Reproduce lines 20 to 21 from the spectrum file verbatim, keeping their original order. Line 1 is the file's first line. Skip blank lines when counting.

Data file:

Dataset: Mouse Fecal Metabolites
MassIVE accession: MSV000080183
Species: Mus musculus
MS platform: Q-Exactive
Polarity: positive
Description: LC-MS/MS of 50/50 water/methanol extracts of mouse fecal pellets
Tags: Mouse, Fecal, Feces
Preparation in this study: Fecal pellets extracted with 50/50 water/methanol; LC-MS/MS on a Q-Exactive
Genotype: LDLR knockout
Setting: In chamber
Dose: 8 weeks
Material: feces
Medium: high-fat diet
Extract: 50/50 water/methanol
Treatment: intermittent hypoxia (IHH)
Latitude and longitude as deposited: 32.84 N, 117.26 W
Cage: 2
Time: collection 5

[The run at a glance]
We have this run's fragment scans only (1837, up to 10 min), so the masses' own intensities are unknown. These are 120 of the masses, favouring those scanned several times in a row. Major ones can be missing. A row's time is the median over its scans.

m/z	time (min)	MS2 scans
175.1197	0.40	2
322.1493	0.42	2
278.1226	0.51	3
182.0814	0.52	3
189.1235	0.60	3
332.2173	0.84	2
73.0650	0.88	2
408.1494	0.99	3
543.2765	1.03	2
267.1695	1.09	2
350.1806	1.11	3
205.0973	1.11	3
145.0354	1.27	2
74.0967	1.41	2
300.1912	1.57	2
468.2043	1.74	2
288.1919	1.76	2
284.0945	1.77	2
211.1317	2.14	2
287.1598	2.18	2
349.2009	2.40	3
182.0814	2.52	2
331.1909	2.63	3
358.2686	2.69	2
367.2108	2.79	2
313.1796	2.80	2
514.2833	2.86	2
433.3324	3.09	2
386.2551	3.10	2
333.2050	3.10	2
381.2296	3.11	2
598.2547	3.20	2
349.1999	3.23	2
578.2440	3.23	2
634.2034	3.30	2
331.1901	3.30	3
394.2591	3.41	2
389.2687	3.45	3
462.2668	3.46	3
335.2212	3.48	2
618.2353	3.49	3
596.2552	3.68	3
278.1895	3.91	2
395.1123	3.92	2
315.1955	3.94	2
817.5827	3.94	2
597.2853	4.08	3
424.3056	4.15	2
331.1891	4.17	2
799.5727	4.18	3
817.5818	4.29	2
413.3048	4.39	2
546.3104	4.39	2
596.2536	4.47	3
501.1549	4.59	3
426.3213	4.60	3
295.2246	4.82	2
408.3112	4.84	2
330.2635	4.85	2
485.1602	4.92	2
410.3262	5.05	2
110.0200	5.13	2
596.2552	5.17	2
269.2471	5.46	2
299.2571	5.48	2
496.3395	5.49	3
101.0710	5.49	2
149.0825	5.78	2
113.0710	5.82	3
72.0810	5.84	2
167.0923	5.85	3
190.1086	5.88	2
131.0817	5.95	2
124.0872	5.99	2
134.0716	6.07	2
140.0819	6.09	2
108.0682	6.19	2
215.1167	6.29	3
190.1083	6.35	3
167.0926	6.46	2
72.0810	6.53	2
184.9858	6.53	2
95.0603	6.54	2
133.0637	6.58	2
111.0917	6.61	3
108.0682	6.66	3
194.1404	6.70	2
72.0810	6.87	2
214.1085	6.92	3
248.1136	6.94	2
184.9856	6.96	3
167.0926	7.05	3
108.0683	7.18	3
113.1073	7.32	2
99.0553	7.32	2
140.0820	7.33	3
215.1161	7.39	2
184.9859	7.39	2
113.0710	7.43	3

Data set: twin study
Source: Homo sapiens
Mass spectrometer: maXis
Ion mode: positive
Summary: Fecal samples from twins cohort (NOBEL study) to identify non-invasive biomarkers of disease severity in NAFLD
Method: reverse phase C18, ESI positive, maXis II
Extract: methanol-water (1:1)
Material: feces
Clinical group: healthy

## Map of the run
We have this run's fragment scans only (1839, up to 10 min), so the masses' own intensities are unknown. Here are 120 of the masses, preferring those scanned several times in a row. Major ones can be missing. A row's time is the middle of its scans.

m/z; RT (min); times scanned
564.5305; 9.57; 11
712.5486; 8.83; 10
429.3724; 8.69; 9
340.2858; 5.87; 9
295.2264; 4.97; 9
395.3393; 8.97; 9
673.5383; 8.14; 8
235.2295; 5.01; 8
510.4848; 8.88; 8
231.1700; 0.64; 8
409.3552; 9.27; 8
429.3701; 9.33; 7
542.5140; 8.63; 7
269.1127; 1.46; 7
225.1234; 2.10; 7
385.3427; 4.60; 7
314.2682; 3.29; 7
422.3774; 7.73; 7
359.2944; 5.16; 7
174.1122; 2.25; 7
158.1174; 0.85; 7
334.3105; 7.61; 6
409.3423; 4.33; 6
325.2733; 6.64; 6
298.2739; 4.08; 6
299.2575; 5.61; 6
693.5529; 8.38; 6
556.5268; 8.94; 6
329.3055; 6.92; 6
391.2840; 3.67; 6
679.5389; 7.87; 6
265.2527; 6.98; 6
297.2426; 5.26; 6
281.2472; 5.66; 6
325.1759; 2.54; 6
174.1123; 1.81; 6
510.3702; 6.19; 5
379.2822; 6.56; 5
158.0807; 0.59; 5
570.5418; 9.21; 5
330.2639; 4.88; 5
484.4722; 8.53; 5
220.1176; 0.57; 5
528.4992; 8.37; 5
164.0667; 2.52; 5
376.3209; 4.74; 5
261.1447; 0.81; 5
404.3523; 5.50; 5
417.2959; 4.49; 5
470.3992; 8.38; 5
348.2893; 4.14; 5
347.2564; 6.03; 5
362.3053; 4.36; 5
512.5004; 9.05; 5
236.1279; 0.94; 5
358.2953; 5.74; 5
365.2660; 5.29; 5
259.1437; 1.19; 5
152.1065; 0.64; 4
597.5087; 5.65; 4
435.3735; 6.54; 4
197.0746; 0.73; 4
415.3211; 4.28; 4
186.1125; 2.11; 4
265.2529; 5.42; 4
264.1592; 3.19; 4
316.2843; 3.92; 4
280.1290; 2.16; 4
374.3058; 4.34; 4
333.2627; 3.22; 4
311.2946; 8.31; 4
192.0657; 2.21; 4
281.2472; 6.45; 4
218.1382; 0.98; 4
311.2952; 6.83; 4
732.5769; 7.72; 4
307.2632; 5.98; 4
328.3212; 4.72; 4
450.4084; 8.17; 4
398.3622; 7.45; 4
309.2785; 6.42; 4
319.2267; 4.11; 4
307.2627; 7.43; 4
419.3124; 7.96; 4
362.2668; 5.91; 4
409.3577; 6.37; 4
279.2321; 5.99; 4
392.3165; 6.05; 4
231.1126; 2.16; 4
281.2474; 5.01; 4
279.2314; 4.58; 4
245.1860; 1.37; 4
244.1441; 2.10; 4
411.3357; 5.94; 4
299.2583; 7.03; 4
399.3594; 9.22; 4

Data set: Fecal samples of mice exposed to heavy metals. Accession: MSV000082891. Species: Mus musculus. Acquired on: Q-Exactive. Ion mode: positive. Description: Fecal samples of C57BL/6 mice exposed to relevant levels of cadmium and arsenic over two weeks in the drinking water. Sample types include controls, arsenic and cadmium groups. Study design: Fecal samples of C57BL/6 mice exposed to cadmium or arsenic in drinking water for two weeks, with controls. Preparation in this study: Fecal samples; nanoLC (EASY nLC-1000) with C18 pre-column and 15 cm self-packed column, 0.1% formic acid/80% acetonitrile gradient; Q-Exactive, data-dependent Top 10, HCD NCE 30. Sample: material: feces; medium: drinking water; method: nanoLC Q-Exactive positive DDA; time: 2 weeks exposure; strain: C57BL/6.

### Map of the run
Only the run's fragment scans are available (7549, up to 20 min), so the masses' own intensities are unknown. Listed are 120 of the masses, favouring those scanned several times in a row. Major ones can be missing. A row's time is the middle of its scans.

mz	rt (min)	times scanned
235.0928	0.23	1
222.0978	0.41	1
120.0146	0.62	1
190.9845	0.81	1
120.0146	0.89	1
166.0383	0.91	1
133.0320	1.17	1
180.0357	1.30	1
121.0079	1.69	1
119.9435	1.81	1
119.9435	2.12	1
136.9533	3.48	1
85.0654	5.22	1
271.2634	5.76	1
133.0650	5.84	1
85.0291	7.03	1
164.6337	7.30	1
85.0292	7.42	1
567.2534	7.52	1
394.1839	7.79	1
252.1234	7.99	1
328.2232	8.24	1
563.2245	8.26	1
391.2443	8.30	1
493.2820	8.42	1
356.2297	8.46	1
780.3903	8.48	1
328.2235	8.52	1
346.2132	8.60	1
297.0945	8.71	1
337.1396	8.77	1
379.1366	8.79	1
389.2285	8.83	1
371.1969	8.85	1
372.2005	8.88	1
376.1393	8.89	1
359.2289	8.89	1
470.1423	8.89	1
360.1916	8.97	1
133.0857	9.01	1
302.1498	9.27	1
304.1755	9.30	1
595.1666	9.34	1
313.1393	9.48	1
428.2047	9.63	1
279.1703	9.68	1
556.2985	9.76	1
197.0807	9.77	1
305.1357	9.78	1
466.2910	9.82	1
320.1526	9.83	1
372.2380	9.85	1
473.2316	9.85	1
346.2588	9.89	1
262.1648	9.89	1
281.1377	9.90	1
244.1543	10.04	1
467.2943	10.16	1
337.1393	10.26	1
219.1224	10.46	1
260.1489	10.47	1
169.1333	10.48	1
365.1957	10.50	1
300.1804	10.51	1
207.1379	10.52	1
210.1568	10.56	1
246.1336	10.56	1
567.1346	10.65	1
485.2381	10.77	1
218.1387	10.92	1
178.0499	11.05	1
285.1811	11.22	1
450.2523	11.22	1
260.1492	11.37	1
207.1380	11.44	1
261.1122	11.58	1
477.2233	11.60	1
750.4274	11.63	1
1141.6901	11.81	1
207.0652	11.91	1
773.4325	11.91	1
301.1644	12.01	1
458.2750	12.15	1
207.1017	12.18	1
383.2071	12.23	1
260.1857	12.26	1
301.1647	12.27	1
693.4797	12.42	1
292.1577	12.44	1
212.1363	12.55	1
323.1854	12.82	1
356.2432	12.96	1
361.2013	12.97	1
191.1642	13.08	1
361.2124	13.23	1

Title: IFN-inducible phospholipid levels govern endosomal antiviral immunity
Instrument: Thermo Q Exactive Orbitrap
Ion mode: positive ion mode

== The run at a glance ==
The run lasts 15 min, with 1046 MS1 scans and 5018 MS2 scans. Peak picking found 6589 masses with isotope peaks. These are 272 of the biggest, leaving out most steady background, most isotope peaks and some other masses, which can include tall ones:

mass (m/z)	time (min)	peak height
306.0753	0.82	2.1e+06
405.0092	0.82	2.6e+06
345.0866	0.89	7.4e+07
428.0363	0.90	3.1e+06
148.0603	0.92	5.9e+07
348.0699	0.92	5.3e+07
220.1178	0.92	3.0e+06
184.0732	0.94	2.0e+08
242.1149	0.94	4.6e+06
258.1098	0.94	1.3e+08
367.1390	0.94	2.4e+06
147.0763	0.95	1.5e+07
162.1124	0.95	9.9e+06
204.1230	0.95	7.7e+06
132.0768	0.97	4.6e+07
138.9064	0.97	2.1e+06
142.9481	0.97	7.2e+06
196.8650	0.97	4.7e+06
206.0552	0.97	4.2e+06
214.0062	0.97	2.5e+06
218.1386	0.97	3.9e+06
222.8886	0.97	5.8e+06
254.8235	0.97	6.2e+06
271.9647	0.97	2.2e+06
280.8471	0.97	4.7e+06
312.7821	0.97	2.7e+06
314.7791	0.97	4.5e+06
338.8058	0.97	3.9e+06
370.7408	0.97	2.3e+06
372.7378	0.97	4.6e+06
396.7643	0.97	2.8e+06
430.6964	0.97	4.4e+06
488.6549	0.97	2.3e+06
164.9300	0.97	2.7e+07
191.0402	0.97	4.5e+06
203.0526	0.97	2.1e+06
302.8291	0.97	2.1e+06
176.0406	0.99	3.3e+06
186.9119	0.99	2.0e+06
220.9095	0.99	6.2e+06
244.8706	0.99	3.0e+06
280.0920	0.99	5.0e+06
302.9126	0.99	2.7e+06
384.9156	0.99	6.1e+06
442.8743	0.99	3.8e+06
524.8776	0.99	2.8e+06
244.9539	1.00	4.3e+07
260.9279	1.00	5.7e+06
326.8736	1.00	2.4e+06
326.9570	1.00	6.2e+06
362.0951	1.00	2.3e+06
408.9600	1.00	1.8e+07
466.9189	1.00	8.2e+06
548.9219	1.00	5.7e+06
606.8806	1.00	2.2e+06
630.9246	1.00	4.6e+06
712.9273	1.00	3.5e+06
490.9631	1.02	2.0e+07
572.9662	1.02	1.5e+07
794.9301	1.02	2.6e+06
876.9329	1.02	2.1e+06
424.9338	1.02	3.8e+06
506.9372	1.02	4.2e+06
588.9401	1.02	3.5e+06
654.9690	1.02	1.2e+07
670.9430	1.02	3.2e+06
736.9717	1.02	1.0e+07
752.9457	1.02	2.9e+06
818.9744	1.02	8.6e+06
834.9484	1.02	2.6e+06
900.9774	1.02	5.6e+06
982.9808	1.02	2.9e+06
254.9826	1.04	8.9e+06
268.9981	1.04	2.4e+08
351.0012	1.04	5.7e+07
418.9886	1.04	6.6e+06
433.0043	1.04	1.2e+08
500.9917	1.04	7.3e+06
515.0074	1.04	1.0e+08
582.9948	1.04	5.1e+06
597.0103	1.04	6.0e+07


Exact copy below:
We have this run's fragment scans only (1837, up to 10 min), so the masses' own intensities are unknown. These are 120 of the masses, favouring those scanned several times in a row. Major ones can be missing. A row's time is the median over its scans.

m/z	time (min)	MS2 scans